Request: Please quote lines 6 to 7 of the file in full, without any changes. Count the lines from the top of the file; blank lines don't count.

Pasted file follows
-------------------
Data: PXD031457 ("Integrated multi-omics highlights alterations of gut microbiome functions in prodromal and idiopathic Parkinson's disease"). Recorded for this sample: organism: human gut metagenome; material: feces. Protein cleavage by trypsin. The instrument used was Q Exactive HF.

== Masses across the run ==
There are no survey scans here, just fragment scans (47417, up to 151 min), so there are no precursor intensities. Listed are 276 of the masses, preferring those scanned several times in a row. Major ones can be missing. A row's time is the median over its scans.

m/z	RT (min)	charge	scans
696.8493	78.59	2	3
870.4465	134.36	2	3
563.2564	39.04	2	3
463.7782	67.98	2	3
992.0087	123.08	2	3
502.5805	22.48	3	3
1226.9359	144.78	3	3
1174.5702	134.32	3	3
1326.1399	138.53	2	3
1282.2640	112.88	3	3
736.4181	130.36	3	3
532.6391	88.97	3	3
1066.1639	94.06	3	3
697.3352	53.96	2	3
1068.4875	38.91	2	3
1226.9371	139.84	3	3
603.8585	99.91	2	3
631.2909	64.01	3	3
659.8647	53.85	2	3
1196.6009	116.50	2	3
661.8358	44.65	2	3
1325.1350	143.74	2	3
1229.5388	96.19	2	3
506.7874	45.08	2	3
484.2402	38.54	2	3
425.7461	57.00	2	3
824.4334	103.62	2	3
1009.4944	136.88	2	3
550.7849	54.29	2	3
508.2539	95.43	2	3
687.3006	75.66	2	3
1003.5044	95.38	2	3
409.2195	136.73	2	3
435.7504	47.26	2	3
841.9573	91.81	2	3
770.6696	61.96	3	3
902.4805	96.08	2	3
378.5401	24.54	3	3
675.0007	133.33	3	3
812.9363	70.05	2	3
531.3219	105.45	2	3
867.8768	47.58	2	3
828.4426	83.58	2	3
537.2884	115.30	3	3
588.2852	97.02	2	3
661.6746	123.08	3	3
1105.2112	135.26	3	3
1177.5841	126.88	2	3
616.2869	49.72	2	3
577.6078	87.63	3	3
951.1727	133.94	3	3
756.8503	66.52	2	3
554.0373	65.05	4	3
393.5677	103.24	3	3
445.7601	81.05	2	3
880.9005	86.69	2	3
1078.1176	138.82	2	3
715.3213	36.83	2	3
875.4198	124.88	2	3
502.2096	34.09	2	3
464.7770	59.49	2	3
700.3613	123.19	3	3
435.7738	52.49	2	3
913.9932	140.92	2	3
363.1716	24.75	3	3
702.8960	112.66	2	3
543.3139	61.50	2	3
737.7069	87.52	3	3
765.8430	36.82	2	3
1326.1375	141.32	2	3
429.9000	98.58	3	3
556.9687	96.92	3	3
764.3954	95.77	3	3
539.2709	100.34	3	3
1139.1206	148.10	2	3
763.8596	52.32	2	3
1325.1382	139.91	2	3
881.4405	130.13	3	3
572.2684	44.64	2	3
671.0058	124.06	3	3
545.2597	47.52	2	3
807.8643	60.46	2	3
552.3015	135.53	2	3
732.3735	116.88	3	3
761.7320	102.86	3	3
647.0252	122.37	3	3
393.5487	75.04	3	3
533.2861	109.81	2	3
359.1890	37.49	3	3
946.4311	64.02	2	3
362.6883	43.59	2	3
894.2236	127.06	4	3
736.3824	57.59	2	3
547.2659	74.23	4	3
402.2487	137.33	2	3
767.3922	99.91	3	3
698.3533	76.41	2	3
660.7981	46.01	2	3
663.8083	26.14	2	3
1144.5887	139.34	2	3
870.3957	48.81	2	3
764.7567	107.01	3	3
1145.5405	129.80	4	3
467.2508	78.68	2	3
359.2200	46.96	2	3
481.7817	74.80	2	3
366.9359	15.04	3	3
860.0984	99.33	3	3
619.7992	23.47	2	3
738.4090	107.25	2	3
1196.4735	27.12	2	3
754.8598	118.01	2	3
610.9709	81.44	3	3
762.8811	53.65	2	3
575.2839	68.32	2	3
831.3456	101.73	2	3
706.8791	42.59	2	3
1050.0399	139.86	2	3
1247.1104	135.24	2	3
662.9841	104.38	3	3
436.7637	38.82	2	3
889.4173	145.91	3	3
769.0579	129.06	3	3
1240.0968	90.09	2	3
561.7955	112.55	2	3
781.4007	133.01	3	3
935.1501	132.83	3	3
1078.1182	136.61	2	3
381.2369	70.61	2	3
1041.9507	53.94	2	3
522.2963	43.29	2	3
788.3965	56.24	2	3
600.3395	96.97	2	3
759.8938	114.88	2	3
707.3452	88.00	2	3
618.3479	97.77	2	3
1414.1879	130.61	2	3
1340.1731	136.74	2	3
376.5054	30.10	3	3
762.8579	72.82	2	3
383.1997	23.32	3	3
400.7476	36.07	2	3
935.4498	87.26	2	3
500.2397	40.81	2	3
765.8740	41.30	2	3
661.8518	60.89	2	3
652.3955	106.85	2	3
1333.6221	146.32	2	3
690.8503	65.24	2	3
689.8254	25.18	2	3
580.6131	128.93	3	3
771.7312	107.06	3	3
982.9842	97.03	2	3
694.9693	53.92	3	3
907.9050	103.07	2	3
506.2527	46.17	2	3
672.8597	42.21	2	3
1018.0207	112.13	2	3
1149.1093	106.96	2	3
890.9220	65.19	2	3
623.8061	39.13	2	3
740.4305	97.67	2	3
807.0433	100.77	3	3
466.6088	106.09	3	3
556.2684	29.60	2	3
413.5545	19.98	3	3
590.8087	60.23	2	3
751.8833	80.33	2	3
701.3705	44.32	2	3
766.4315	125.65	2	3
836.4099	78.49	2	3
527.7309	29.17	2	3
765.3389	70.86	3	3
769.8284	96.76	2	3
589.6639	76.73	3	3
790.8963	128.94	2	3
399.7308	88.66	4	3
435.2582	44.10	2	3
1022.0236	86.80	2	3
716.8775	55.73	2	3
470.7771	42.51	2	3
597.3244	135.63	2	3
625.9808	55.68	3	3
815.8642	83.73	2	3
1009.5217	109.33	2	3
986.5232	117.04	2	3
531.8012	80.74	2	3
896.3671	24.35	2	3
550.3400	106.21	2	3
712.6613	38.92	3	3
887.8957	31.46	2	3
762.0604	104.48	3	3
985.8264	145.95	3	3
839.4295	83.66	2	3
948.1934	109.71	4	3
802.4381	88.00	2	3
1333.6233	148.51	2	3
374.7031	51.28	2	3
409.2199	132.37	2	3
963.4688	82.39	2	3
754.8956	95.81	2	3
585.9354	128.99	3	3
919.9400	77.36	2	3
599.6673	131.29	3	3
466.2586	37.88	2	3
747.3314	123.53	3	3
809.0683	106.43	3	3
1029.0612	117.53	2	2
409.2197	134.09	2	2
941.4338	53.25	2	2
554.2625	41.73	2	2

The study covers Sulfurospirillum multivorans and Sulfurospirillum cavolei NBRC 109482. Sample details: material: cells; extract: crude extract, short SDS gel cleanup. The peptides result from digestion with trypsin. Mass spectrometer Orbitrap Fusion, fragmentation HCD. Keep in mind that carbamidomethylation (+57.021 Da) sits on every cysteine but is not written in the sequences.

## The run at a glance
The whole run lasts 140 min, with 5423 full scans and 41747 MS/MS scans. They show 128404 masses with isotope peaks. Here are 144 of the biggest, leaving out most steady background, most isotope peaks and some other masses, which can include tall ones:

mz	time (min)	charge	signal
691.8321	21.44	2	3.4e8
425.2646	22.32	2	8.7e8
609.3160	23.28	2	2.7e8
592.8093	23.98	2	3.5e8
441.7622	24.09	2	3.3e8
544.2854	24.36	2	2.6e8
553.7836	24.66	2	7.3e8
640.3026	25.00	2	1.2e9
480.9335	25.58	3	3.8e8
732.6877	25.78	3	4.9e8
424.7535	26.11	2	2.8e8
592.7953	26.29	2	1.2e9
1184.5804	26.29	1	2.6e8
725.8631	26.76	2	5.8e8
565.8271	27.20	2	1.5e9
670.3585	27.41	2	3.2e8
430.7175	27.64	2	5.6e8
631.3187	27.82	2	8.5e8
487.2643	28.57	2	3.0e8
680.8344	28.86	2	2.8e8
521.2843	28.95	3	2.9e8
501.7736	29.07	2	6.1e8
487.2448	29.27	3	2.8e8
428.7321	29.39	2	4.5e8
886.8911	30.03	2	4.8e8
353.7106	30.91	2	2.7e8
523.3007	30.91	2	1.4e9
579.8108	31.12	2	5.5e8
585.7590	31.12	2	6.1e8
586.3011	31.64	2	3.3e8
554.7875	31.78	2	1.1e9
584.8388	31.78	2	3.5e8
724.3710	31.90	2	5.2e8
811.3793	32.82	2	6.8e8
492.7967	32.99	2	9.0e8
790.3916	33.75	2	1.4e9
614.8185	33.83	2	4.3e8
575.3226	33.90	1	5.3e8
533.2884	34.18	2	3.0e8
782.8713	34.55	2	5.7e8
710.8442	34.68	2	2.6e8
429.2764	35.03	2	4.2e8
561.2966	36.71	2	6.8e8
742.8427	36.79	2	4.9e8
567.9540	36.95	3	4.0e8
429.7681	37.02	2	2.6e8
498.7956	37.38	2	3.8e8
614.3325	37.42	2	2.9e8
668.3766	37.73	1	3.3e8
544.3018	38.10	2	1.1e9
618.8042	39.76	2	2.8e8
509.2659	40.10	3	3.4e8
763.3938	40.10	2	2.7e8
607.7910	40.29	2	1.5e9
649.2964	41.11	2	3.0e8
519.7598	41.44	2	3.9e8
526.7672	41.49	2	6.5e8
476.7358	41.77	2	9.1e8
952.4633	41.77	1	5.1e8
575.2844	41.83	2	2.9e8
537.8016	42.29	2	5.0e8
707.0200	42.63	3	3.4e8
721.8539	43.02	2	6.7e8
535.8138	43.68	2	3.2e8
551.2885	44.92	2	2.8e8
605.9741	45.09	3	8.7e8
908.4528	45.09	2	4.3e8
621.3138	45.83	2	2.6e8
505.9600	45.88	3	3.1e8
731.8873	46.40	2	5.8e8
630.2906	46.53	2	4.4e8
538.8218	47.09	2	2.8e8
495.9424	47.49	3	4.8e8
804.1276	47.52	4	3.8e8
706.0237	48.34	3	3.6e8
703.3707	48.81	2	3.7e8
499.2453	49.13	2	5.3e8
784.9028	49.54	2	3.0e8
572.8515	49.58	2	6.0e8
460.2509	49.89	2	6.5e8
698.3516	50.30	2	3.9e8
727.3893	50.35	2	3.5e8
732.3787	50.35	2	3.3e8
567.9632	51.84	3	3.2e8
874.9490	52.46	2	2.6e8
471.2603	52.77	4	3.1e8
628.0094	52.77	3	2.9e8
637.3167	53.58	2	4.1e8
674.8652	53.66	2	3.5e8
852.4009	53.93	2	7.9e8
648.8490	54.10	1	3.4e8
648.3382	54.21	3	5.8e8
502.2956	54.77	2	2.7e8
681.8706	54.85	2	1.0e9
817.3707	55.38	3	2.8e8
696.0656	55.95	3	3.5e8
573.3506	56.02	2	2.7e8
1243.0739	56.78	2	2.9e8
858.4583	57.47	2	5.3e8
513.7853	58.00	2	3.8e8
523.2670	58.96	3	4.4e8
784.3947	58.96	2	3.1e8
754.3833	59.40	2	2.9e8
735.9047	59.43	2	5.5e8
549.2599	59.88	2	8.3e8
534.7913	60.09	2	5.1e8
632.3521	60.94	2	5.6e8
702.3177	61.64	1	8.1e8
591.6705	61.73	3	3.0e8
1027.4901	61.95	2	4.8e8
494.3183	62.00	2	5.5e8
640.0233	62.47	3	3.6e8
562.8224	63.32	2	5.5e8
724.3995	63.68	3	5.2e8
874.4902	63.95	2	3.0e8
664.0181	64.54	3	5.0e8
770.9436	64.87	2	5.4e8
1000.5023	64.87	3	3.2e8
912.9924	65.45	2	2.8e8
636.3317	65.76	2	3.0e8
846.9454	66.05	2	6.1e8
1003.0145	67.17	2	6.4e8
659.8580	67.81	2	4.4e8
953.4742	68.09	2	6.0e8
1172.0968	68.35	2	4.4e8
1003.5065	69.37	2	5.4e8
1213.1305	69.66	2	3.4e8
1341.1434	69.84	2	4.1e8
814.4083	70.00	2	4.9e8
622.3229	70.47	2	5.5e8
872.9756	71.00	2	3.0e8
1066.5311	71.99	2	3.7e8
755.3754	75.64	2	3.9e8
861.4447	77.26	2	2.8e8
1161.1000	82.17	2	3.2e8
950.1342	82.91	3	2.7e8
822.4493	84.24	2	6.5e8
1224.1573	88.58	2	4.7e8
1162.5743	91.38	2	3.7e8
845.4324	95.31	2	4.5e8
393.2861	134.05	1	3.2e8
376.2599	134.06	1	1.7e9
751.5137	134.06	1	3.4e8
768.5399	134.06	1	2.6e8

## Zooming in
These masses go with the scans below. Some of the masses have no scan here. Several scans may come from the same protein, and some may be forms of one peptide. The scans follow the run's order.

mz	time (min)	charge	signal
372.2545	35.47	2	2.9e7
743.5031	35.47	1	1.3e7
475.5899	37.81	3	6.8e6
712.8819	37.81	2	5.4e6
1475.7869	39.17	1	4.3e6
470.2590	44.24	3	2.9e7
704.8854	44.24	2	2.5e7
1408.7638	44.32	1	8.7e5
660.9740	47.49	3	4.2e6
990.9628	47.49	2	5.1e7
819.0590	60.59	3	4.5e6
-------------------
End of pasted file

870.4465	134.36	2	3
563.2564	39.04	2	3